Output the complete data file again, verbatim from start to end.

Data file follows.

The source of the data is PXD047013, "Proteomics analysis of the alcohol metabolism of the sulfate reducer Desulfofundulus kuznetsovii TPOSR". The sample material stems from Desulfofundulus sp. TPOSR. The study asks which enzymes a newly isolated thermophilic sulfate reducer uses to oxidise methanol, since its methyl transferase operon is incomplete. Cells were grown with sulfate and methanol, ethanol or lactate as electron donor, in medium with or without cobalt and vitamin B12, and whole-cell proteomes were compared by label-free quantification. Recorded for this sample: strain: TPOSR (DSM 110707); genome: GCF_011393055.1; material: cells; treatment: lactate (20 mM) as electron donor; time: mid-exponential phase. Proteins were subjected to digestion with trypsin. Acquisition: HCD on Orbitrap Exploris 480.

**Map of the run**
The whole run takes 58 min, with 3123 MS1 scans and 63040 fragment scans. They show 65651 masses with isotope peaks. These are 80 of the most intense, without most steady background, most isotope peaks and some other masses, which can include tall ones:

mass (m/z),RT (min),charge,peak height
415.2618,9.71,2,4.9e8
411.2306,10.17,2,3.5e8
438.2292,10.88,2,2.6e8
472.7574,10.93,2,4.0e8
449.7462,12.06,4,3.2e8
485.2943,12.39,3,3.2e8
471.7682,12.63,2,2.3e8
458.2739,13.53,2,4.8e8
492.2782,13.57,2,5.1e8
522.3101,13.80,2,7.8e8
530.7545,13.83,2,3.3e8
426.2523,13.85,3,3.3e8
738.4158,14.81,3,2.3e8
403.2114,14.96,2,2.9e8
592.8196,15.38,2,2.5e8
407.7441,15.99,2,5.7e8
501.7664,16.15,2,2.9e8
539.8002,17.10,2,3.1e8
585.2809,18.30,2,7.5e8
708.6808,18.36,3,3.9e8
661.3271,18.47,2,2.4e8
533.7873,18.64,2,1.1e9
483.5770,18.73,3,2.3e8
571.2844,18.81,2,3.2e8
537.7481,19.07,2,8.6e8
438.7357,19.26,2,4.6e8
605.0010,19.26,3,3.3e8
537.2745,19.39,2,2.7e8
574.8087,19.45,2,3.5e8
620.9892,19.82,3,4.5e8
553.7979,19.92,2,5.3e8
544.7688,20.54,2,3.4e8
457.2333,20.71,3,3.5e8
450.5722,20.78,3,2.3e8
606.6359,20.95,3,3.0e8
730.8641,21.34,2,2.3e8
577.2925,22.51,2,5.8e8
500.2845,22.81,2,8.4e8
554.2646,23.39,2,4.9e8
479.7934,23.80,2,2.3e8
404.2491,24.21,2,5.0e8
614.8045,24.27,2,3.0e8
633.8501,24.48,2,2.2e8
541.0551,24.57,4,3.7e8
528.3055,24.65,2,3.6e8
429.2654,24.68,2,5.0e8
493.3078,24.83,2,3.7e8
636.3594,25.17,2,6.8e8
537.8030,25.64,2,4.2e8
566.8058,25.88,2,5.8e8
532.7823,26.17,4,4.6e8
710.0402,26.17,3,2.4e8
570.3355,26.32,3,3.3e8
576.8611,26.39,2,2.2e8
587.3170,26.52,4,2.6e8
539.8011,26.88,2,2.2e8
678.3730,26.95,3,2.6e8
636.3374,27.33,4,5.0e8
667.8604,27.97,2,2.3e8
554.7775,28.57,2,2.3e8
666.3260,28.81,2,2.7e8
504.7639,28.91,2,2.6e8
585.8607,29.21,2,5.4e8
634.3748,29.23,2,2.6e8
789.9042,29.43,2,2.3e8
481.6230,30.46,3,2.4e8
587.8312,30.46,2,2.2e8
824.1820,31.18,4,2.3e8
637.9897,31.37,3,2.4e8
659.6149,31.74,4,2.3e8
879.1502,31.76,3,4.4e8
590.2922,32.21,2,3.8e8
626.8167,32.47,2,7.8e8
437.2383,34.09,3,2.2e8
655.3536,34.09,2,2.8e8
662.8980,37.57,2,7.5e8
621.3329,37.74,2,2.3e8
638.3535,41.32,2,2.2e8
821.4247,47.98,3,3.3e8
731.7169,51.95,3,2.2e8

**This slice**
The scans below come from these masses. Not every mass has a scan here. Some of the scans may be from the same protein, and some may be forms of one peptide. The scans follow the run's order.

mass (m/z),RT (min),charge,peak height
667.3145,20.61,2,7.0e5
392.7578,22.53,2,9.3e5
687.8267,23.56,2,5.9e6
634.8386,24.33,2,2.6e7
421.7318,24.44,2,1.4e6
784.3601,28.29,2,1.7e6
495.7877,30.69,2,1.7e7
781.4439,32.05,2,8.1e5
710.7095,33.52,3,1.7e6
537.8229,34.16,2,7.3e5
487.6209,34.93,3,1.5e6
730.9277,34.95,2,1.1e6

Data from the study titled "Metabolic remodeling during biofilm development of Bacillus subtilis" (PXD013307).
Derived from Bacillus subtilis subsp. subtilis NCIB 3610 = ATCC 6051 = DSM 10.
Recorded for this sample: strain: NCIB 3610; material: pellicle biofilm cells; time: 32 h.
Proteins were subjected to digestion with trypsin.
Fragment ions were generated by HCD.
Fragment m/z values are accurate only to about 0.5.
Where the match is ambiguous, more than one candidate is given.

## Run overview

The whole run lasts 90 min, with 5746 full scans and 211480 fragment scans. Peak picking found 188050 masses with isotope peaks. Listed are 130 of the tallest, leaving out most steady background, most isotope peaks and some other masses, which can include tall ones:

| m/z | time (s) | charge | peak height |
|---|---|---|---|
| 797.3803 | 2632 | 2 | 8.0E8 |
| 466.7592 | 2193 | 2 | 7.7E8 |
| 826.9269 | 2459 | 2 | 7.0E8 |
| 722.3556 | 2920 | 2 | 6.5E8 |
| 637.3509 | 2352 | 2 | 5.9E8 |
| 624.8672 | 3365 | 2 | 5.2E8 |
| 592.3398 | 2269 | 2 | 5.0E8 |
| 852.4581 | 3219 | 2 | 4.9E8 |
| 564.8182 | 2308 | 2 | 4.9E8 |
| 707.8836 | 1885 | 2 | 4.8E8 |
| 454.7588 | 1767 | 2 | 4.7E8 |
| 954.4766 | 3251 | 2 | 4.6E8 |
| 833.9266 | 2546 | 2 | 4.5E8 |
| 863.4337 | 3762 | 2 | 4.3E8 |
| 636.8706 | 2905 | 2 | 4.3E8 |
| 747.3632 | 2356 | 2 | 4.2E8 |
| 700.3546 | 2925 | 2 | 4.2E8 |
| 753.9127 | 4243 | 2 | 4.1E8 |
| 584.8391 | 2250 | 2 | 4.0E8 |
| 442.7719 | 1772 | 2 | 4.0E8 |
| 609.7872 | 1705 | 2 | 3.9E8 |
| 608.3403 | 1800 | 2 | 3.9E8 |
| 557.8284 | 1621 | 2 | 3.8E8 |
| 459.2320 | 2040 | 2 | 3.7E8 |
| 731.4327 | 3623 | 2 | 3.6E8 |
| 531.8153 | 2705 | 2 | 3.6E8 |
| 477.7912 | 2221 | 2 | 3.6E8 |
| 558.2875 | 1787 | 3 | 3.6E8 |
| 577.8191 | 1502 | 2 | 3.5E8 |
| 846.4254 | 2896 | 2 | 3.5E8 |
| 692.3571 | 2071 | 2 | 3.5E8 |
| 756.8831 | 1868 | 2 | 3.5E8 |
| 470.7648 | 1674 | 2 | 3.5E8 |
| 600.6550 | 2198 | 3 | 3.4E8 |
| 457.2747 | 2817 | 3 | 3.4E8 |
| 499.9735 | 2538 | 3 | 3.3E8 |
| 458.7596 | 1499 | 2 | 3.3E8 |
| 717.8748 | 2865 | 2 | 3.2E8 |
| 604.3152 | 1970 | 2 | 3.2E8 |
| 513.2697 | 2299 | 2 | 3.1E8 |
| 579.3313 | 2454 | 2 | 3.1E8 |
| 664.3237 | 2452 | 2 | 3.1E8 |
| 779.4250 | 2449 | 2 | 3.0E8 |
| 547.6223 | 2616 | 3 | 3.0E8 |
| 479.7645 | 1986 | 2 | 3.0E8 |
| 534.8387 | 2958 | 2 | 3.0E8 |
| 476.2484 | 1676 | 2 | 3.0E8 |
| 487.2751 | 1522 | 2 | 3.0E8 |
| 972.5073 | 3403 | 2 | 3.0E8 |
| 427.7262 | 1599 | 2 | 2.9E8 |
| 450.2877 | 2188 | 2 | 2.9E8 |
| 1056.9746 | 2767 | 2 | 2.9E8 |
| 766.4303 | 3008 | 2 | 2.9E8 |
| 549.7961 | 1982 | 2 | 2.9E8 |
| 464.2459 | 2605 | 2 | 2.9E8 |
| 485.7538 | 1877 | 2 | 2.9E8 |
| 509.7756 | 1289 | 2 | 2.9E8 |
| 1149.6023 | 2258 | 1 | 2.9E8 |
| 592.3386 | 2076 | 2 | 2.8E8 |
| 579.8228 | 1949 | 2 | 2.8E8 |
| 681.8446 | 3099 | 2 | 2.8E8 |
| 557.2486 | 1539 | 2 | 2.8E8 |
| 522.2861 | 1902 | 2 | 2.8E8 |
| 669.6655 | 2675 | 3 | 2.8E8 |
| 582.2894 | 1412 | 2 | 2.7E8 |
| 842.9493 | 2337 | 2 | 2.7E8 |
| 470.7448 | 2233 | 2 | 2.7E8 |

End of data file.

The source of the data is PXD047013, "Proteomics analysis of the alcohol metabolism of the sulfate reducer Desulfofundulus kuznetsovii TPOSR". The sample material stems from Desulfofundulus sp. TPOSR. The study asks which enzymes a newly isolated thermophilic sulfate reducer uses to oxidise methanol, since its methyl transferase operon is incomplete. Cells were grown with sulfate and methanol, ethanol or lactate as electron donor, in medium with or without cobalt and vitamin B12, and whole-cell proteomes were compared by label-free quantification. Recorded for this sample: strain: TPOSR (DSM 110707); genome: GCF_011393055.1; material: cells; treatment: lactate (20 mM) as electron donor; time: mid-exponential phase. Proteins were subjected to digestion with trypsin. Acquisition: HCD on Orbitrap Exploris 480.

**Map of the run**
The whole run takes 58 min, with 3123 MS1 scans and 63040 fragment scans. They show 65651 masses with isotope peaks. These are 80 of the most intense, without most steady background, most isotope peaks and some other masses, which can include tall ones:

mass (m/z),RT (min),charge,peak height
415.2618,9.71,2,4.9e8
411.2306,10.17,2,3.5e8
438.2292,10.88,2,2.6e8
472.7574,10.93,2,4.0e8
449.7462,12.06,4,3.2e8
485.2943,12.39,3,3.2e8
471.7682,12.63,2,2.3e8
458.2739,13.53,2,4.8e8
492.2782,13.57,2,5.1e8
522.3101,13.80,2,7.8e8
530.7545,13.83,2,3.3e8
426.2523,13.85,3,3.3e8
738.4158,14.81,3,2.3e8
403.2114,14.96,2,2.9e8
592.8196,15.38,2,2.5e8
407.7441,15.99,2,5.7e8
501.7664,16.15,2,2.9e8
539.8002,17.10,2,3.1e8
585.2809,18.30,2,7.5e8
708.6808,18.36,3,3.9e8
661.3271,18.47,2,2.4e8
533.7873,18.64,2,1.1e9
483.5770,18.73,3,2.3e8
571.2844,18.81,2,3.2e8
537.7481,19.07,2,8.6e8
438.7357,19.26,2,4.6e8
605.0010,19.26,3,3.3e8
537.2745,19.39,2,2.7e8
574.8087,19.45,2,3.5e8
620.9892,19.82,3,4.5e8
553.7979,19.92,2,5.3e8
544.7688,20.54,2,3.4e8
457.2333,20.71,3,3.5e8
450.5722,20.78,3,2.3e8
606.6359,20.95,3,3.0e8
730.8641,21.34,2,2.3e8
577.2925,22.51,2,5.8e8
500.2845,22.81,2,8.4e8
554.2646,23.39,2,4.9e8
479.7934,23.80,2,2.3e8
404.2491,24.21,2,5.0e8
614.8045,24.27,2,3.0e8
633.8501,24.48,2,2.2e8
541.0551,24.57,4,3.7e8
528.3055,24.65,2,3.6e8
429.2654,24.68,2,5.0e8
493.3078,24.83,2,3.7e8
636.3594,25.17,2,6.8e8
537.8030,25.64,2,4.2e8
566.8058,25.88,2,5.8e8
532.7823,26.17,4,4.6e8
710.0402,26.17,3,2.4e8
570.3355,26.32,3,3.3e8
576.8611,26.39,2,2.2e8
587.3170,26.52,4,2.6e8
539.8011,26.88,2,2.2e8
678.3730,26.95,3,2.6e8
636.3374,27.33,4,5.0e8
667.8604,27.97,2,2.3e8
554.7775,28.57,2,2.3e8
666.3260,28.81,2,2.7e8
504.7639,28.91,2,2.6e8
585.8607,29.21,2,5.4e8
634.3748,29.23,2,2.6e8
789.9042,29.43,2,2.3e8
481.6230,30.46,3,2.4e8
587.8312,30.46,2,2.2e8
824.1820,31.18,4,2.3e8
637.9897,31.37,3,2.4e8
659.6149,31.74,4,2.3e8
879.1502,31.76,3,4.4e8
590.2922,32.21,2,3.8e8
626.8167,32.47,2,7.8e8
437.2383,34.09,3,2.2e8
655.3536,34.09,2,2.8e8
662.8980,37.57,2,7.5e8
621.3329,37.74,2,2.3e8
638.3535,41.32,2,2.2e8
821.4247,47.98,3,3.3e8
731.7169,51.95,3,2.2e8

**This slice**
The scans below come from these masses. Not every mass has a scan here. Some of the scans may be from the same protein, and some may be forms of one peptide. The scans follow the run's order.

mass (m/z),RT (min),charge,peak height
667.3145,20.61,2,7.0e5
392.7578,22.53,2,9.3e5
687.8267,23.56,2,5.9e6
634.8386,24.33,2,2.6e7
421.7318,24.44,2,1.4e6
784.3601,28.29,2,1.7e6
495.7877,30.69,2,1.7e7
781.4439,32.05,2,8.1e5
710.7095,33.52,3,1.7e6
537.8229,34.16,2,7.3e5
487.6209,34.93,3,1.5e6
730.9277,34.95,2,1.1e6

Data from the study titled "Metabolic remodeling during biofilm development of Bacillus subtilis" (PXD013307).
Derived from Bacillus subtilis subsp. subtilis NCIB 3610 = ATCC 6051 = DSM 10.
Recorded for this sample: strain: NCIB 3610; material: pellicle biofilm cells; time: 32 h.
Proteins were subjected to digestion with trypsin.
Fragment ions were generated by HCD.
Fragment m/z values are accurate only to about 0.5.
Where the match is ambiguous, more than one candidate is given.

## Run overview

The whole run lasts 90 min, with 5746 full scans and 211480 fragment scans. Peak picking found 188050 masses with isotope peaks. Listed are 130 of the tallest, leaving out most steady background, most isotope peaks and some other masses, which can include tall ones:

| m/z | time (s) | charge | peak height |
|---|---|---|---|
| 797.3803 | 2632 | 2 | 8.0E8 |
| 466.7592 | 2193 | 2 | 7.7E8 |
| 826.9269 | 2459 | 2 | 7.0E8 |
| 722.3556 | 2920 | 2 | 6.5E8 |
| 637.3509 | 2352 | 2 | 5.9E8 |
| 624.8672 | 3365 | 2 | 5.2E8 |
| 592.3398 | 2269 | 2 | 5.0E8 |
| 852.4581 | 3219 | 2 | 4.9E8 |
| 564.8182 | 2308 | 2 | 4.9E8 |
| 707.8836 | 1885 | 2 | 4.8E8 |
| 454.7588 | 1767 | 2 | 4.7E8 |
| 954.4766 | 3251 | 2 | 4.6E8 |
| 833.9266 | 2546 | 2 | 4.5E8 |
| 863.4337 | 3762 | 2 | 4.3E8 |
| 636.8706 | 2905 | 2 | 4.3E8 |
| 747.3632 | 2356 | 2 | 4.2E8 |
| 700.3546 | 2925 | 2 | 4.2E8 |
| 753.9127 | 4243 | 2 | 4.1E8 |
| 584.8391 | 2250 | 2 | 4.0E8 |
| 442.7719 | 1772 | 2 | 4.0E8 |
| 609.7872 | 1705 | 2 | 3.9E8 |
| 608.3403 | 1800 | 2 | 3.9E8 |
| 557.8284 | 1621 | 2 | 3.8E8 |
| 459.2320 | 2040 | 2 | 3.7E8 |
| 731.4327 | 3623 | 2 | 3.6E8 |
| 531.8153 | 2705 | 2 | 3.6E8 |
| 477.7912 | 2221 | 2 | 3.6E8 |
| 558.2875 | 1787 | 3 | 3.6E8 |
| 577.8191 | 1502 | 2 | 3.5E8 |
| 846.4254 | 2896 | 2 | 3.5E8 |
| 692.3571 | 2071 | 2 | 3.5E8 |
| 756.8831 | 1868 | 2 | 3.5E8 |
| 470.7648 | 1674 | 2 | 3.5E8 |
| 600.6550 | 2198 | 3 | 3.4E8 |
| 457.2747 | 2817 | 3 | 3.4E8 |
| 499.9735 | 2538 | 3 | 3.3E8 |
| 458.7596 | 1499 | 2 | 3.3E8 |
| 717.8748 | 2865 | 2 | 3.2E8 |
| 604.3152 | 1970 | 2 | 3.2E8 |
| 513.2697 | 2299 | 2 | 3.1E8 |
| 579.3313 | 2454 | 2 | 3.1E8 |
| 664.3237 | 2452 | 2 | 3.1E8 |
| 779.4250 | 2449 | 2 | 3.0E8 |
| 547.6223 | 2616 | 3 | 3.0E8 |
| 479.7645 | 1986 | 2 | 3.0E8 |
| 534.8387 | 2958 | 2 | 3.0E8 |
| 476.2484 | 1676 | 2 | 3.0E8 |
| 487.2751 | 1522 | 2 | 3.0E8 |
| 972.5073 | 3403 | 2 | 3.0E8 |
| 427.7262 | 1599 | 2 | 2.9E8 |
| 450.2877 | 2188 | 2 | 2.9E8 |
| 1056.9746 | 2767 | 2 | 2.9E8 |
| 766.4303 | 3008 | 2 | 2.9E8 |
| 549.7961 | 1982 | 2 | 2.9E8 |
| 464.2459 | 2605 | 2 | 2.9E8 |
| 485.7538 | 1877 | 2 | 2.9E8 |
| 509.7756 | 1289 | 2 | 2.9E8 |
| 1149.6023 | 2258 | 1 | 2.9E8 |
| 592.3386 | 2076 | 2 | 2.8E8 |
| 579.8228 | 1949 | 2 | 2.8E8 |
| 681.8446 | 3099 | 2 | 2.8E8 |
| 557.2486 | 1539 | 2 | 2.8E8 |
| 522.2861 | 1902 | 2 | 2.8E8 |
| 669.6655 | 2675 | 3 | 2.8E8 |
| 582.2894 | 1412 | 2 | 2.7E8 |
| 842.9493 | 2337 | 2 | 2.7E8 |
| 470.7448 | 2233 | 2 | 2.7E8 |